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Black Friday: A family tradition

It is the day of the year that thousands of Americans wait for: Black Friday. A day that prompts people to wait in endless lines for hours as they check items off their Christmas gift lists.

Concordia mother-daughter pair Sandi Paulson and Geneva Nemzek have been going Black Friday shopping for as long as Nemzek can remember.

“We haven’t been going forever,” she said, “but I don’t remember not going. It’s tradition.”

And their family has it down to a science.

Beginning Thanksgiving evening, after all of the day’s festivities have ended, Paulson’s husband goes to buy a paper, something they do not have a regular subscription to. They proceed to sort out all the Black Friday advertisements and find all the deals and coupons for the items they are interested in.

Paulson said this is one of the key aspects to a successful Black Friday: knowing the items you are looking for. She keeps a list over the year of all the family members’ birthdays and who she needs to get presents for. Then if it is on sale on Black Friday, she can get it at a discounted price and have it already done for the year.

After finding the items Paulson, her husband and Nemzek are interested in, they make a list of all the places they need to go.

The list helps keep them organized and efficient, Paulson said. By the end of the Thanksgiving weekend, she said her Christmas shopping and wrapping is almost always completed.

With the list compiled and ready to go, the family heads to bed, preparing for their early morning.

Friday morning, their first stop is always Starbucks to get a boost of energy for the long day ahead of them.

Nemzek said they usually then go to the stores in Moorhead — Herbergers and Target — then head out to Fargo for the craft stores and West Acres mall.

This is Nemzek’s second favorite part of the day, the first being coffee. This is the part during which she gets to take a nap in the backseat of the car while her mom and stepdad go in and out of stores.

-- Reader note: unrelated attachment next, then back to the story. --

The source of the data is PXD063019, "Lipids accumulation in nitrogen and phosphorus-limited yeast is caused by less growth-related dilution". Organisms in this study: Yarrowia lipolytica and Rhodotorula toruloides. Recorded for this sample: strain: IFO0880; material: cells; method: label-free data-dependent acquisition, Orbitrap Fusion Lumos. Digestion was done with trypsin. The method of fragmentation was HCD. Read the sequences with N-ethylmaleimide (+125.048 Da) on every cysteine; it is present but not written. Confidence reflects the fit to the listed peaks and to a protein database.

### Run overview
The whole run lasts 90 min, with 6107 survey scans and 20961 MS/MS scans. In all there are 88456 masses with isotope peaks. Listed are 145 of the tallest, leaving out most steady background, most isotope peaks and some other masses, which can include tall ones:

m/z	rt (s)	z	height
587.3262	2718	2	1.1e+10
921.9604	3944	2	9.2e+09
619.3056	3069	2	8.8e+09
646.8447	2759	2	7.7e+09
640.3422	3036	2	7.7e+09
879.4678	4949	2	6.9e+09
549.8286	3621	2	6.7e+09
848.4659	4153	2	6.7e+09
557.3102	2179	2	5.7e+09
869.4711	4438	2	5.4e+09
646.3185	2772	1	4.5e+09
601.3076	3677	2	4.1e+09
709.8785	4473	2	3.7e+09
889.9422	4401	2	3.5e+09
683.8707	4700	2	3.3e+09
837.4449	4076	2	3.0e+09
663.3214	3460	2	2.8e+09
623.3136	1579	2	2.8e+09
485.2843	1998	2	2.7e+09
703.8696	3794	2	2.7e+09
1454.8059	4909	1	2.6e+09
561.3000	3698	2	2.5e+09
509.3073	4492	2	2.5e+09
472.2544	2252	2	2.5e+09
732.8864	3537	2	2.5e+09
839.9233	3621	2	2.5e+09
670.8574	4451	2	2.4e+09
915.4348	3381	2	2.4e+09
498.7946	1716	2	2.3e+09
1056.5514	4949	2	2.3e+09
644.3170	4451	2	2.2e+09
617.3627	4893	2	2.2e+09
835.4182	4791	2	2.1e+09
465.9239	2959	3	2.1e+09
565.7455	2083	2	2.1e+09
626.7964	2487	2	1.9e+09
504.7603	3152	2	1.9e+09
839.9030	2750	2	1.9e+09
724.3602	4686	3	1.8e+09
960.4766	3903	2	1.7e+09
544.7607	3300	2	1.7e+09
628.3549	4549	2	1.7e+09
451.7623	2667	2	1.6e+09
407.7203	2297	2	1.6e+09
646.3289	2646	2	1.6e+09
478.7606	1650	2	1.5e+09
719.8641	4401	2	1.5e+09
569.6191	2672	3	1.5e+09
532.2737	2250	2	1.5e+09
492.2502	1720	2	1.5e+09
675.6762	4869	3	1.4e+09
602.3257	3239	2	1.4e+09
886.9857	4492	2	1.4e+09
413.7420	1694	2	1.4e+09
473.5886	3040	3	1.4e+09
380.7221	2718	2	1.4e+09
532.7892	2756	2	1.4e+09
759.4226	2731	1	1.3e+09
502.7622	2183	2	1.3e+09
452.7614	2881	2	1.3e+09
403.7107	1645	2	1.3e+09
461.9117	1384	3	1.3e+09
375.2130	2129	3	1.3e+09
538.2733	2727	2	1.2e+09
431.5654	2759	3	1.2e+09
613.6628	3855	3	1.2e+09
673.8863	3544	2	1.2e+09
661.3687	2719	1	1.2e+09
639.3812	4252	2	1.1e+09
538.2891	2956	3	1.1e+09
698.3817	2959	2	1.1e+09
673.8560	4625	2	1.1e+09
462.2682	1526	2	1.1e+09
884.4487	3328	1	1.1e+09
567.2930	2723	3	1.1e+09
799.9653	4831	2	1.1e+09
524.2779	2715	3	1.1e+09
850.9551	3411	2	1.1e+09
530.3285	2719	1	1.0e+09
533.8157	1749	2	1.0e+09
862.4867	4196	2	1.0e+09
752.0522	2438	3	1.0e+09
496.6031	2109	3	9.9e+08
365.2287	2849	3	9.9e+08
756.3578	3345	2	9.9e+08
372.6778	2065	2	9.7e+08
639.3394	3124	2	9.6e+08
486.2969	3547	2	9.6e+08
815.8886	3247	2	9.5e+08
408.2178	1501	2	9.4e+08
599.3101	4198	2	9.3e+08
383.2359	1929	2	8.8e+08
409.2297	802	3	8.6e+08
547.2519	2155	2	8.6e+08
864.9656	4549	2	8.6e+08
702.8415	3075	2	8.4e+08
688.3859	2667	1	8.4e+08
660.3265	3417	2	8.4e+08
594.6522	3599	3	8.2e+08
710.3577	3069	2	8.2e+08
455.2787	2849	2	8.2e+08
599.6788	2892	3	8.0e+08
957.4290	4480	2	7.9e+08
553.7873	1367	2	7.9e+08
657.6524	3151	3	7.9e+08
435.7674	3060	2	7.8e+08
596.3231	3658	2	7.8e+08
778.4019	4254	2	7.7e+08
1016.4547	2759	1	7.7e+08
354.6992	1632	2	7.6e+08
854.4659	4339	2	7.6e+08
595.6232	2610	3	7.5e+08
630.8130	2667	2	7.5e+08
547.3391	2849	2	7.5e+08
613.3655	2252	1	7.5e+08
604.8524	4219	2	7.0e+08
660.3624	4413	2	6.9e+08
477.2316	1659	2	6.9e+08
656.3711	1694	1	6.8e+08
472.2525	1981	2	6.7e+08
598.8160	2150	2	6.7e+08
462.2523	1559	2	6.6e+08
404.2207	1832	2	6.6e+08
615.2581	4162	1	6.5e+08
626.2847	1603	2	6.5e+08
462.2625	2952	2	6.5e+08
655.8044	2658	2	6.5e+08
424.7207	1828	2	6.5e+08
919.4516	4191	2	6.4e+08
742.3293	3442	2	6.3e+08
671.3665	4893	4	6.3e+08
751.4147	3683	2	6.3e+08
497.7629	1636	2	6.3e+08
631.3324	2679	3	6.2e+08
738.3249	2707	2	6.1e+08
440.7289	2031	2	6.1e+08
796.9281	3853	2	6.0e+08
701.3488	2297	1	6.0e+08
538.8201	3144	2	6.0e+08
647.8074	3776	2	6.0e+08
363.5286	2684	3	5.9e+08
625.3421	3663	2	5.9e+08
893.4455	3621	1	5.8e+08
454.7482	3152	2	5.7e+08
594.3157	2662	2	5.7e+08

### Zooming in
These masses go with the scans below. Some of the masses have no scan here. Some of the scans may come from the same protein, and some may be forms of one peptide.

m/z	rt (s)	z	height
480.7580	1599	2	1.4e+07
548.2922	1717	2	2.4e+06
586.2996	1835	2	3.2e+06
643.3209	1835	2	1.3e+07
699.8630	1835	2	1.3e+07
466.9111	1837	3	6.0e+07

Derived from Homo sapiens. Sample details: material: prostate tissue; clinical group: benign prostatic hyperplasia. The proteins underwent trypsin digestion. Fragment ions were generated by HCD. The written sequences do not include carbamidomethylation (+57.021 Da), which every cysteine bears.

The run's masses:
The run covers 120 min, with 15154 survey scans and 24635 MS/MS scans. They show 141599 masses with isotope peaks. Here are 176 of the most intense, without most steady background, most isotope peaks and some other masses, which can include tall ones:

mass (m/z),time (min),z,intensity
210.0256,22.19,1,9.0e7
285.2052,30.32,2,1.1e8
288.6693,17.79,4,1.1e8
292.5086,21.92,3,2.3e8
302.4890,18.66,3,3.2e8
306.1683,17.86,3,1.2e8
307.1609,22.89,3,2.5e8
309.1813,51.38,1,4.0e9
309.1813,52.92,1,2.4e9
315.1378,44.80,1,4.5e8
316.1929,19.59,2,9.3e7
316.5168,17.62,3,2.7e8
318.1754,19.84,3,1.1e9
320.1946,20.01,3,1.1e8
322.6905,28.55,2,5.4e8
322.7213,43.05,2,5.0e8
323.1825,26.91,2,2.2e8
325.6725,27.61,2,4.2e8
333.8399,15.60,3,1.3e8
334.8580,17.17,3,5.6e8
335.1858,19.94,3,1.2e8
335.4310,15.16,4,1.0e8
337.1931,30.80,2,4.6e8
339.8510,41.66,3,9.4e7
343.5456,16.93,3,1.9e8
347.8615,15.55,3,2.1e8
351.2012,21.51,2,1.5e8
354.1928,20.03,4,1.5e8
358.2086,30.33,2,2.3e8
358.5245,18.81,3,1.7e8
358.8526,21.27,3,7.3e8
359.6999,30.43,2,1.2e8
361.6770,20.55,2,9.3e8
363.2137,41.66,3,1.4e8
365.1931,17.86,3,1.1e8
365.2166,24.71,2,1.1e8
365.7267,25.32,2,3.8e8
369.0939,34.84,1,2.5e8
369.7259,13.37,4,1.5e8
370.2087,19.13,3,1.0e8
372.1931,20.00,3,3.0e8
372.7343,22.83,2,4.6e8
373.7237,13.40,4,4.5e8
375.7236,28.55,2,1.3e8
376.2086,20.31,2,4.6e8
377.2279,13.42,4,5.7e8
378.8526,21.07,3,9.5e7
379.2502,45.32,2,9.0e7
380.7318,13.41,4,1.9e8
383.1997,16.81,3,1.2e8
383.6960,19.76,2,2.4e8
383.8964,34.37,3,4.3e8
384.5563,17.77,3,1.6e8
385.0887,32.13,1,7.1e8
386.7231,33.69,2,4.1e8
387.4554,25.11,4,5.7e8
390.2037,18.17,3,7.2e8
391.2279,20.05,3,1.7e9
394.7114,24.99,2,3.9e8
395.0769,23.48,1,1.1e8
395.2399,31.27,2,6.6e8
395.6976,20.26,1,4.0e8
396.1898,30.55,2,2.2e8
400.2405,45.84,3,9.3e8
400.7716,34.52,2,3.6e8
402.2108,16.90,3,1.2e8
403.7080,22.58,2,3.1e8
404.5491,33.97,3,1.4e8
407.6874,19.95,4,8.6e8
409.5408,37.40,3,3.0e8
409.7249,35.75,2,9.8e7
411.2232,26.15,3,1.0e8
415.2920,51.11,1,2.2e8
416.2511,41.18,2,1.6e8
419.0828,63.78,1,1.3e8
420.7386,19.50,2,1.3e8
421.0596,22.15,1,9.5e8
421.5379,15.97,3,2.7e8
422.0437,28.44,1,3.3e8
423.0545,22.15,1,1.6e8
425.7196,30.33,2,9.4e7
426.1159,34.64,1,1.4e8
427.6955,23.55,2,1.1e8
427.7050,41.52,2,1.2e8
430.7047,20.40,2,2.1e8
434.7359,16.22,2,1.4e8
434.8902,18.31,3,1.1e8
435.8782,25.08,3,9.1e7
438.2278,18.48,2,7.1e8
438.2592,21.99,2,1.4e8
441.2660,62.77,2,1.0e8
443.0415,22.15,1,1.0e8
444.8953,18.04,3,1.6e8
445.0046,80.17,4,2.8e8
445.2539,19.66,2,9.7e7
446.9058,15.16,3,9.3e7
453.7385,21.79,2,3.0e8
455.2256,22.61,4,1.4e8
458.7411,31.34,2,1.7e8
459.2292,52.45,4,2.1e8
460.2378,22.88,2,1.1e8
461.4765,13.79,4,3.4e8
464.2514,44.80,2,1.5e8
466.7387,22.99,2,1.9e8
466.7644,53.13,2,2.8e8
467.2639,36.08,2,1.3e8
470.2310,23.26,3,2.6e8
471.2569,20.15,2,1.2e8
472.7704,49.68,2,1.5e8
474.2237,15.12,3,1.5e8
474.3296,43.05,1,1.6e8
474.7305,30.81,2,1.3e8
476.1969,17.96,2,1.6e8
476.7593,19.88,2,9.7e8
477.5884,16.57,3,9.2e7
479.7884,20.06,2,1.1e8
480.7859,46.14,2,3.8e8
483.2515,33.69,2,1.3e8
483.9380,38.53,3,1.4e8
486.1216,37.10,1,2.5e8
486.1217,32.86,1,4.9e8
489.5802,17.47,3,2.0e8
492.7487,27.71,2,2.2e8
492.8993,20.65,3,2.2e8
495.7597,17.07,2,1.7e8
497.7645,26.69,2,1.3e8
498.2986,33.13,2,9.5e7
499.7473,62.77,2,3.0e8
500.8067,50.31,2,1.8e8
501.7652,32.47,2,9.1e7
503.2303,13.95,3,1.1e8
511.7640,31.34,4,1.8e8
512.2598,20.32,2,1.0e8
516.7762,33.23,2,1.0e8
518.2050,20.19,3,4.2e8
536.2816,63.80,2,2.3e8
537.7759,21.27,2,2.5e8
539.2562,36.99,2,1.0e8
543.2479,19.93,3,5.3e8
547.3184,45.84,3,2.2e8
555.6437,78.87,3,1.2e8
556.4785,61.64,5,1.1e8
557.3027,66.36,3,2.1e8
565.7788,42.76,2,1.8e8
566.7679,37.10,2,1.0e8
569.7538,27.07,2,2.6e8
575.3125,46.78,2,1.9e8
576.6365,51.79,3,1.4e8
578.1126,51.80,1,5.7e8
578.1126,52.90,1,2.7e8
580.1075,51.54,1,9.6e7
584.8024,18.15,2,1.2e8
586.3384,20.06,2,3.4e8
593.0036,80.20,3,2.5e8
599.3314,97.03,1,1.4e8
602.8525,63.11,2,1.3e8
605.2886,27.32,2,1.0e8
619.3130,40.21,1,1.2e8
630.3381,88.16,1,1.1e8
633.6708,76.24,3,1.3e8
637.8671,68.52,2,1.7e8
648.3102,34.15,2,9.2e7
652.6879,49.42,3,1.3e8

“It’s a long day,” Nemzek said, but an enjoyable time with the family.

Although the day gets tiring, they have learned their lessons the hard way to streamline their process. Paulson remembers their first year shopping and going to Best Buy. With checkout lines out the store doors, it was also their last year going there.

Now they try to avoid the crowds, which works out well since stores are opening earlier, Paulson said. Since many stores are now opening Thanksgiving evening, many stores have cleared out by the time they arrive at 6 a.m. Friday.

The trio intentionally does not go wait in line for stores to open.

“I want to sleep,” Paulson said. “We do it because we think it’s fun.”

Among the memories made from the long days, Paulson said perhaps one of the more memorable parts of the day is how punchy and giddy they get as the day goes on from getting up so early.

The experience has become a fun thing to do as a family, she said, and is not something she would want to do alone. Not only does it give the three of them a chance to bond, but it also kicks off the beginning of the holiday atmosphere.

“It’s like a big party,” Paulson said.

Most of the people they have encountered over the years are in good spirits and excited about the festive atmosphere around them, she said.

Nemzek said the people in the Fargo-Moorhead area out in the stores on Black Friday represent the community’s culture, providing neighborly hospitality to one another at stores, specifically sharing extra coupons and making conversation as they wait in what seem like endless lines.

As stores open earlier and earlier each year, Paulson’s family manages to keep the holiday weekend focused on family.

It is about being together, she said.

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